This Serves As A Warning: Splice A Photo, Get Suspended (Or Worse) 0

News agencies and publications value their reputation and go to great lengths to protect it. I don’t think the average person would trust reports from a newspaper that’s known to manipulate or do heavy edits on the photos that they publish. I mean, would you?

Sometimes, the situation is out of the hands of the news agencies. For example, they were unaware that a photo released by the Korean Central News Agency from Kim Jong-Il’s funeral had been edited to remove a group of people from the image. Once they found out, though, the photo was immediately pulled from their sites.

But other times, they aren’t–especially if the source of the manipulated image was one of its own staff members.

Sacramento Bee Photoshopped Egret Photo

The second case was what happened recently with the Sacramento Bee. By all means, the story wasn’t exactly front page hitting news. However, the principle remains the same, regardless of the type of story.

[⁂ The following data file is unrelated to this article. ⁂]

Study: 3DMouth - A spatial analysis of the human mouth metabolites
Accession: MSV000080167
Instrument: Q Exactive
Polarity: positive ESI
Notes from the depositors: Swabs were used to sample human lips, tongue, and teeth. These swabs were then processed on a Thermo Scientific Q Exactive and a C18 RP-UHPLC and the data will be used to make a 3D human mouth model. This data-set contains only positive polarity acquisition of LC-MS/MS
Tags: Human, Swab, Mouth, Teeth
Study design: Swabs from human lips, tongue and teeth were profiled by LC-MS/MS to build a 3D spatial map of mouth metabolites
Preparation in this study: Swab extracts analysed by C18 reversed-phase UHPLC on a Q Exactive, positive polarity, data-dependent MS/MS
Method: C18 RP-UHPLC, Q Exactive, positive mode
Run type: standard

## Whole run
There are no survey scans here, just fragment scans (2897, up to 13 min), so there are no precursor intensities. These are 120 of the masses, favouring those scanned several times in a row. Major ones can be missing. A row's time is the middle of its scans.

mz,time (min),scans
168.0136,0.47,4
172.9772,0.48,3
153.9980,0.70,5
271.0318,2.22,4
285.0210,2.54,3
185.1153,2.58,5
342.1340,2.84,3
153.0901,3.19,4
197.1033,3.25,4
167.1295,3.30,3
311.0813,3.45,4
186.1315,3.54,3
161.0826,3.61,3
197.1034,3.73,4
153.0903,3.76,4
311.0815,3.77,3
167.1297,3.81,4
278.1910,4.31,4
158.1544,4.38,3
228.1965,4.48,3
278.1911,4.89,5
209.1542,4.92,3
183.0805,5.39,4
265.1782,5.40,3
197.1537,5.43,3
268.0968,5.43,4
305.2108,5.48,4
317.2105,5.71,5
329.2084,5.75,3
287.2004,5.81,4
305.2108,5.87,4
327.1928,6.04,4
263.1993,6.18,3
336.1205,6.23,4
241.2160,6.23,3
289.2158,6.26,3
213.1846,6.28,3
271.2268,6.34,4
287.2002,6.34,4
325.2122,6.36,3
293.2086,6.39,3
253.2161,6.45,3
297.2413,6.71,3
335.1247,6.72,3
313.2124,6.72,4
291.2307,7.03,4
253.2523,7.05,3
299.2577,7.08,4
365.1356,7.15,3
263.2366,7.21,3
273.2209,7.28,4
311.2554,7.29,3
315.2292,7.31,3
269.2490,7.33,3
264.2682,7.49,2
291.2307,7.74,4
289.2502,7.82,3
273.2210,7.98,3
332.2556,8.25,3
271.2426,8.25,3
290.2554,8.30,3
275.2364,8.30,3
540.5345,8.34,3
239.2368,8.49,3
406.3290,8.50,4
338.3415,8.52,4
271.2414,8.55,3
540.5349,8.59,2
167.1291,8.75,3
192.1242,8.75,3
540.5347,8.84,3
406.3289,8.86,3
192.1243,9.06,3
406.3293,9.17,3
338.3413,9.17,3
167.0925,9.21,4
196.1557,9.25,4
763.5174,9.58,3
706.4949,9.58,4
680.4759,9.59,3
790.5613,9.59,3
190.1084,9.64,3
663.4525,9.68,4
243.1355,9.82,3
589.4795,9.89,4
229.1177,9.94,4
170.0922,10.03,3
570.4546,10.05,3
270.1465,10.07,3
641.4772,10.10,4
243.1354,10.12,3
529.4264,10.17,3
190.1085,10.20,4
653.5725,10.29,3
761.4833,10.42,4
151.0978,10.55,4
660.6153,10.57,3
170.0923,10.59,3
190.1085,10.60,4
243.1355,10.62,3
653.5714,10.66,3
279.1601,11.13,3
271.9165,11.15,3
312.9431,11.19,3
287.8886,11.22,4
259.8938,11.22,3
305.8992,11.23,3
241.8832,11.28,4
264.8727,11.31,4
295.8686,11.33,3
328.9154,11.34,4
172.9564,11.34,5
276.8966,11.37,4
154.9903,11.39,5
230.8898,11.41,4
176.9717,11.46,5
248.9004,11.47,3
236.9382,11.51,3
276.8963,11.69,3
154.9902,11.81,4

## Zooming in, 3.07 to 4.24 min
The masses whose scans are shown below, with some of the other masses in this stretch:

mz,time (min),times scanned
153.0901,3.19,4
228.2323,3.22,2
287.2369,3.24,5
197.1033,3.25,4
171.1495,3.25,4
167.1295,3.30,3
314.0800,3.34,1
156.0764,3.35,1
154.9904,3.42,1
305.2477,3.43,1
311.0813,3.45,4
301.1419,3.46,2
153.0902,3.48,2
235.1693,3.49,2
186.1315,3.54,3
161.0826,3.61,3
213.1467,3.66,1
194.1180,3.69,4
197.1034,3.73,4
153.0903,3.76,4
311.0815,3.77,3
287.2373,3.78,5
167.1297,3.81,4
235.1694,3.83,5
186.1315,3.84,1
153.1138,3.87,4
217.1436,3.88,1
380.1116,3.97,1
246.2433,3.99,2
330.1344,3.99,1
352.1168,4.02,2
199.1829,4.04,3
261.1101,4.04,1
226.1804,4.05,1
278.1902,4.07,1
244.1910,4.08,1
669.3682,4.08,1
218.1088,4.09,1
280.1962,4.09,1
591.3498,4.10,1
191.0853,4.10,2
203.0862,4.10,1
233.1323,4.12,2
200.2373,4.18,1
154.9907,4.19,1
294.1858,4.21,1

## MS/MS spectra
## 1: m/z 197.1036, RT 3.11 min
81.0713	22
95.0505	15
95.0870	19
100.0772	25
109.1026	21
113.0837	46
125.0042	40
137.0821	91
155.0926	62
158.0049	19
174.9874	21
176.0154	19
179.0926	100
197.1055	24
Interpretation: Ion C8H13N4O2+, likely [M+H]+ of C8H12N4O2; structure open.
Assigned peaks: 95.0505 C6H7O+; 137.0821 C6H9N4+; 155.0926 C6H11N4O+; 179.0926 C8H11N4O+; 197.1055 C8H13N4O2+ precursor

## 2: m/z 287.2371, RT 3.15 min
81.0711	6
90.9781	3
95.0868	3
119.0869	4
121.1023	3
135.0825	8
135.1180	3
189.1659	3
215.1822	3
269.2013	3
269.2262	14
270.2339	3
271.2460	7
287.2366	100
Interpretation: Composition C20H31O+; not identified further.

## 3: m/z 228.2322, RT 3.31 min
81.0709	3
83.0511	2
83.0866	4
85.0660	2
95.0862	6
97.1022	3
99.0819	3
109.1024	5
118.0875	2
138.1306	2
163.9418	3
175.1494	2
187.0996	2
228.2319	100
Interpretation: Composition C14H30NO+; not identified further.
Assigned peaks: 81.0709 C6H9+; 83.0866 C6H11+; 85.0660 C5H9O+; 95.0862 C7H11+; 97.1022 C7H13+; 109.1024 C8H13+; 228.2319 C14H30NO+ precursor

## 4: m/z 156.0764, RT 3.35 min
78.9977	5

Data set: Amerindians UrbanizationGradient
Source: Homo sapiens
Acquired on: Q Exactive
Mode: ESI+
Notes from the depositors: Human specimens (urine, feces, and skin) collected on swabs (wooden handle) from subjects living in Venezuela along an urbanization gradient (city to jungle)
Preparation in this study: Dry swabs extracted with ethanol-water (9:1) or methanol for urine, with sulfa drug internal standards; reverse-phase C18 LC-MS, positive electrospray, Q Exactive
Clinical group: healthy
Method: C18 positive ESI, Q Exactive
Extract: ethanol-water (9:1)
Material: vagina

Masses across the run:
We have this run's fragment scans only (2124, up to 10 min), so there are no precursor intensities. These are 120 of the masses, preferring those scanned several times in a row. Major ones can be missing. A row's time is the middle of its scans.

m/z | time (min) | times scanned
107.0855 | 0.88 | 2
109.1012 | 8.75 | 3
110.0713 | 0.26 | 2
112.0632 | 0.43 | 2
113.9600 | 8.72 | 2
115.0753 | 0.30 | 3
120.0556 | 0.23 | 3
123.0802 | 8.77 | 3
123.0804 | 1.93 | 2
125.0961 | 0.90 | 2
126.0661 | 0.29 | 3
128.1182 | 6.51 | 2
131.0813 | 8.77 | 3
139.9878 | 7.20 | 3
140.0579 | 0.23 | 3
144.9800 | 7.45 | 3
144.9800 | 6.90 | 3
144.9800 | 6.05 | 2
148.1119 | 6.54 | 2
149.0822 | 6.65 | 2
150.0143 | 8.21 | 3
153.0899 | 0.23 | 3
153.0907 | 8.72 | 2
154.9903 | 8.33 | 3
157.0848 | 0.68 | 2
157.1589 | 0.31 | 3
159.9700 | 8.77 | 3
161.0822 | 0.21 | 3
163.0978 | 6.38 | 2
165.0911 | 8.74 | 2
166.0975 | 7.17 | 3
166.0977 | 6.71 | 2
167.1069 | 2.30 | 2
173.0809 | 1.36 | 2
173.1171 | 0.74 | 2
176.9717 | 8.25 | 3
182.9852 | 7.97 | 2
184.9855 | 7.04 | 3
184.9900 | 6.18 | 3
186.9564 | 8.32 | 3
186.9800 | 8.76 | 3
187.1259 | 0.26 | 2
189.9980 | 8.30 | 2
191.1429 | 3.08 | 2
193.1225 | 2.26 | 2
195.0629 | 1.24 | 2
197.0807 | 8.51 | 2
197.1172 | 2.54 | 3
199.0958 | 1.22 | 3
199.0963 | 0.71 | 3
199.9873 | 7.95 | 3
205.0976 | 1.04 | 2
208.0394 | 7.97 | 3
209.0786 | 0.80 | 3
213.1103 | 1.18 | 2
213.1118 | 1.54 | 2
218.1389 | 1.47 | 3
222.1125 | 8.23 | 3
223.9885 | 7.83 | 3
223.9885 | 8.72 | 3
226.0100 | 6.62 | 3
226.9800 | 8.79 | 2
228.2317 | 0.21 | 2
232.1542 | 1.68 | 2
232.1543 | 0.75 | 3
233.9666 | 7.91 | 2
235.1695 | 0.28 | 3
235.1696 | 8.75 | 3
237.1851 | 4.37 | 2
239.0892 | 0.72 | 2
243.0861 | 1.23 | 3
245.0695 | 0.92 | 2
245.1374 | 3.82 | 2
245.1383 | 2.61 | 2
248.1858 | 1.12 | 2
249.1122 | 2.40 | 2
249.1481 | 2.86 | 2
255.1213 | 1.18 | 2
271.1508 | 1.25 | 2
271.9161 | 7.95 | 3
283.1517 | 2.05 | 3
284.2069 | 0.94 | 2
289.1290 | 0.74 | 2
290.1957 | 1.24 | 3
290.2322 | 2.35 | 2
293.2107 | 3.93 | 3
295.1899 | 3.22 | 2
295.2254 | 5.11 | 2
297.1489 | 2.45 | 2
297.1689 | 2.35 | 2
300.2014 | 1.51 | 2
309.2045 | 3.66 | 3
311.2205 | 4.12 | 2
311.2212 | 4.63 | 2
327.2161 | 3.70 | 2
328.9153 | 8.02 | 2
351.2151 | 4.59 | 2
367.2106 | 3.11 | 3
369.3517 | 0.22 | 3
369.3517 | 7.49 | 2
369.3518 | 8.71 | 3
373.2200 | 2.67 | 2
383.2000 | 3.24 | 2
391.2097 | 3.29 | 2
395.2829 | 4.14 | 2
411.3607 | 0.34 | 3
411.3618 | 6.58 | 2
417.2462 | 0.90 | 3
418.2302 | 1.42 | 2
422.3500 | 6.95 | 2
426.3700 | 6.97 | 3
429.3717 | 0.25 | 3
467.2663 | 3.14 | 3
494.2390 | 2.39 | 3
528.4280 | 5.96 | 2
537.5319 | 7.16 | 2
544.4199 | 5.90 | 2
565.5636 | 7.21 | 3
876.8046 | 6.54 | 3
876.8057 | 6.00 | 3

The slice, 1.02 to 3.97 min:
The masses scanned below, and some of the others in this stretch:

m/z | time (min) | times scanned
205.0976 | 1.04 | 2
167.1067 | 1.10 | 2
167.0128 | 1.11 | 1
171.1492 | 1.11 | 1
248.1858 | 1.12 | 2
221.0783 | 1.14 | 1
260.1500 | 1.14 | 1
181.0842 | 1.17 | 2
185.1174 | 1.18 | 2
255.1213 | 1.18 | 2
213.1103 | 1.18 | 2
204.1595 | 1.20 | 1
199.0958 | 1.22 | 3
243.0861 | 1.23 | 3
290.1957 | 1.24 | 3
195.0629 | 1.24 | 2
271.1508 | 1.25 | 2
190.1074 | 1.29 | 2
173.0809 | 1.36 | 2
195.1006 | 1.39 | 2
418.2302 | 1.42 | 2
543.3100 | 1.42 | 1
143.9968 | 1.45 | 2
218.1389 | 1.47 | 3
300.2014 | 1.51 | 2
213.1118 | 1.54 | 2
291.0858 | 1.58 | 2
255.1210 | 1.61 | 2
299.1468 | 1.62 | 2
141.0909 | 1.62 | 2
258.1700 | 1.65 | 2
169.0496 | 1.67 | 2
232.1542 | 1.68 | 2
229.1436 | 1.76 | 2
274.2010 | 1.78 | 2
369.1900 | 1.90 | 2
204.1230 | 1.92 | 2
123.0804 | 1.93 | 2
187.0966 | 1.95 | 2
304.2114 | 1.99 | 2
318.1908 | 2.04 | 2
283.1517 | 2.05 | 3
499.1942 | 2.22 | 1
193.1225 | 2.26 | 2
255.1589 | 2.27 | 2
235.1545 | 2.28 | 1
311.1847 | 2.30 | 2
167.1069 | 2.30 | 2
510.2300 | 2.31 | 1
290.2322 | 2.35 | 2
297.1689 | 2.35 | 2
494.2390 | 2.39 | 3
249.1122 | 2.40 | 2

It was a bit of a surprise for many, however, because the photo splicing was done by longtime staff photographer Bryan Patrick. The crazy thing is that he also happens to be an award-winning photographer,  so I don’t understand what he could possibly have been thinking when he spliced the two photographs together.

In light of the incident, the Sacramento Bee has suspended Patrick and issued the following explanation: “The Bee’s ethics policy strictly forbids such manipulation of documentary photographs. It is considered a violation of our core values, as it misrepresents the accuracy of the event. When we alter a photograph for illustrative purposes, we disclose that at the time of publication.The Bee regrets the publication of this photograph and apologizes to our readers.”

The photo manipulation was clearly a huge ethical violation–one that Sean Elliot, who is the president of the National Press Photographers Association, called a “betrayal.” Elliot stated: “If this photographer in Sacramento can diddle around with a photograph of an egret, how can I know that any photograph I look at is trustworthy? It feels like a betrayal. It violates a feeling of trust I think we have with all of our members.”

[Poynter] and [News10] via [Peta Pixel]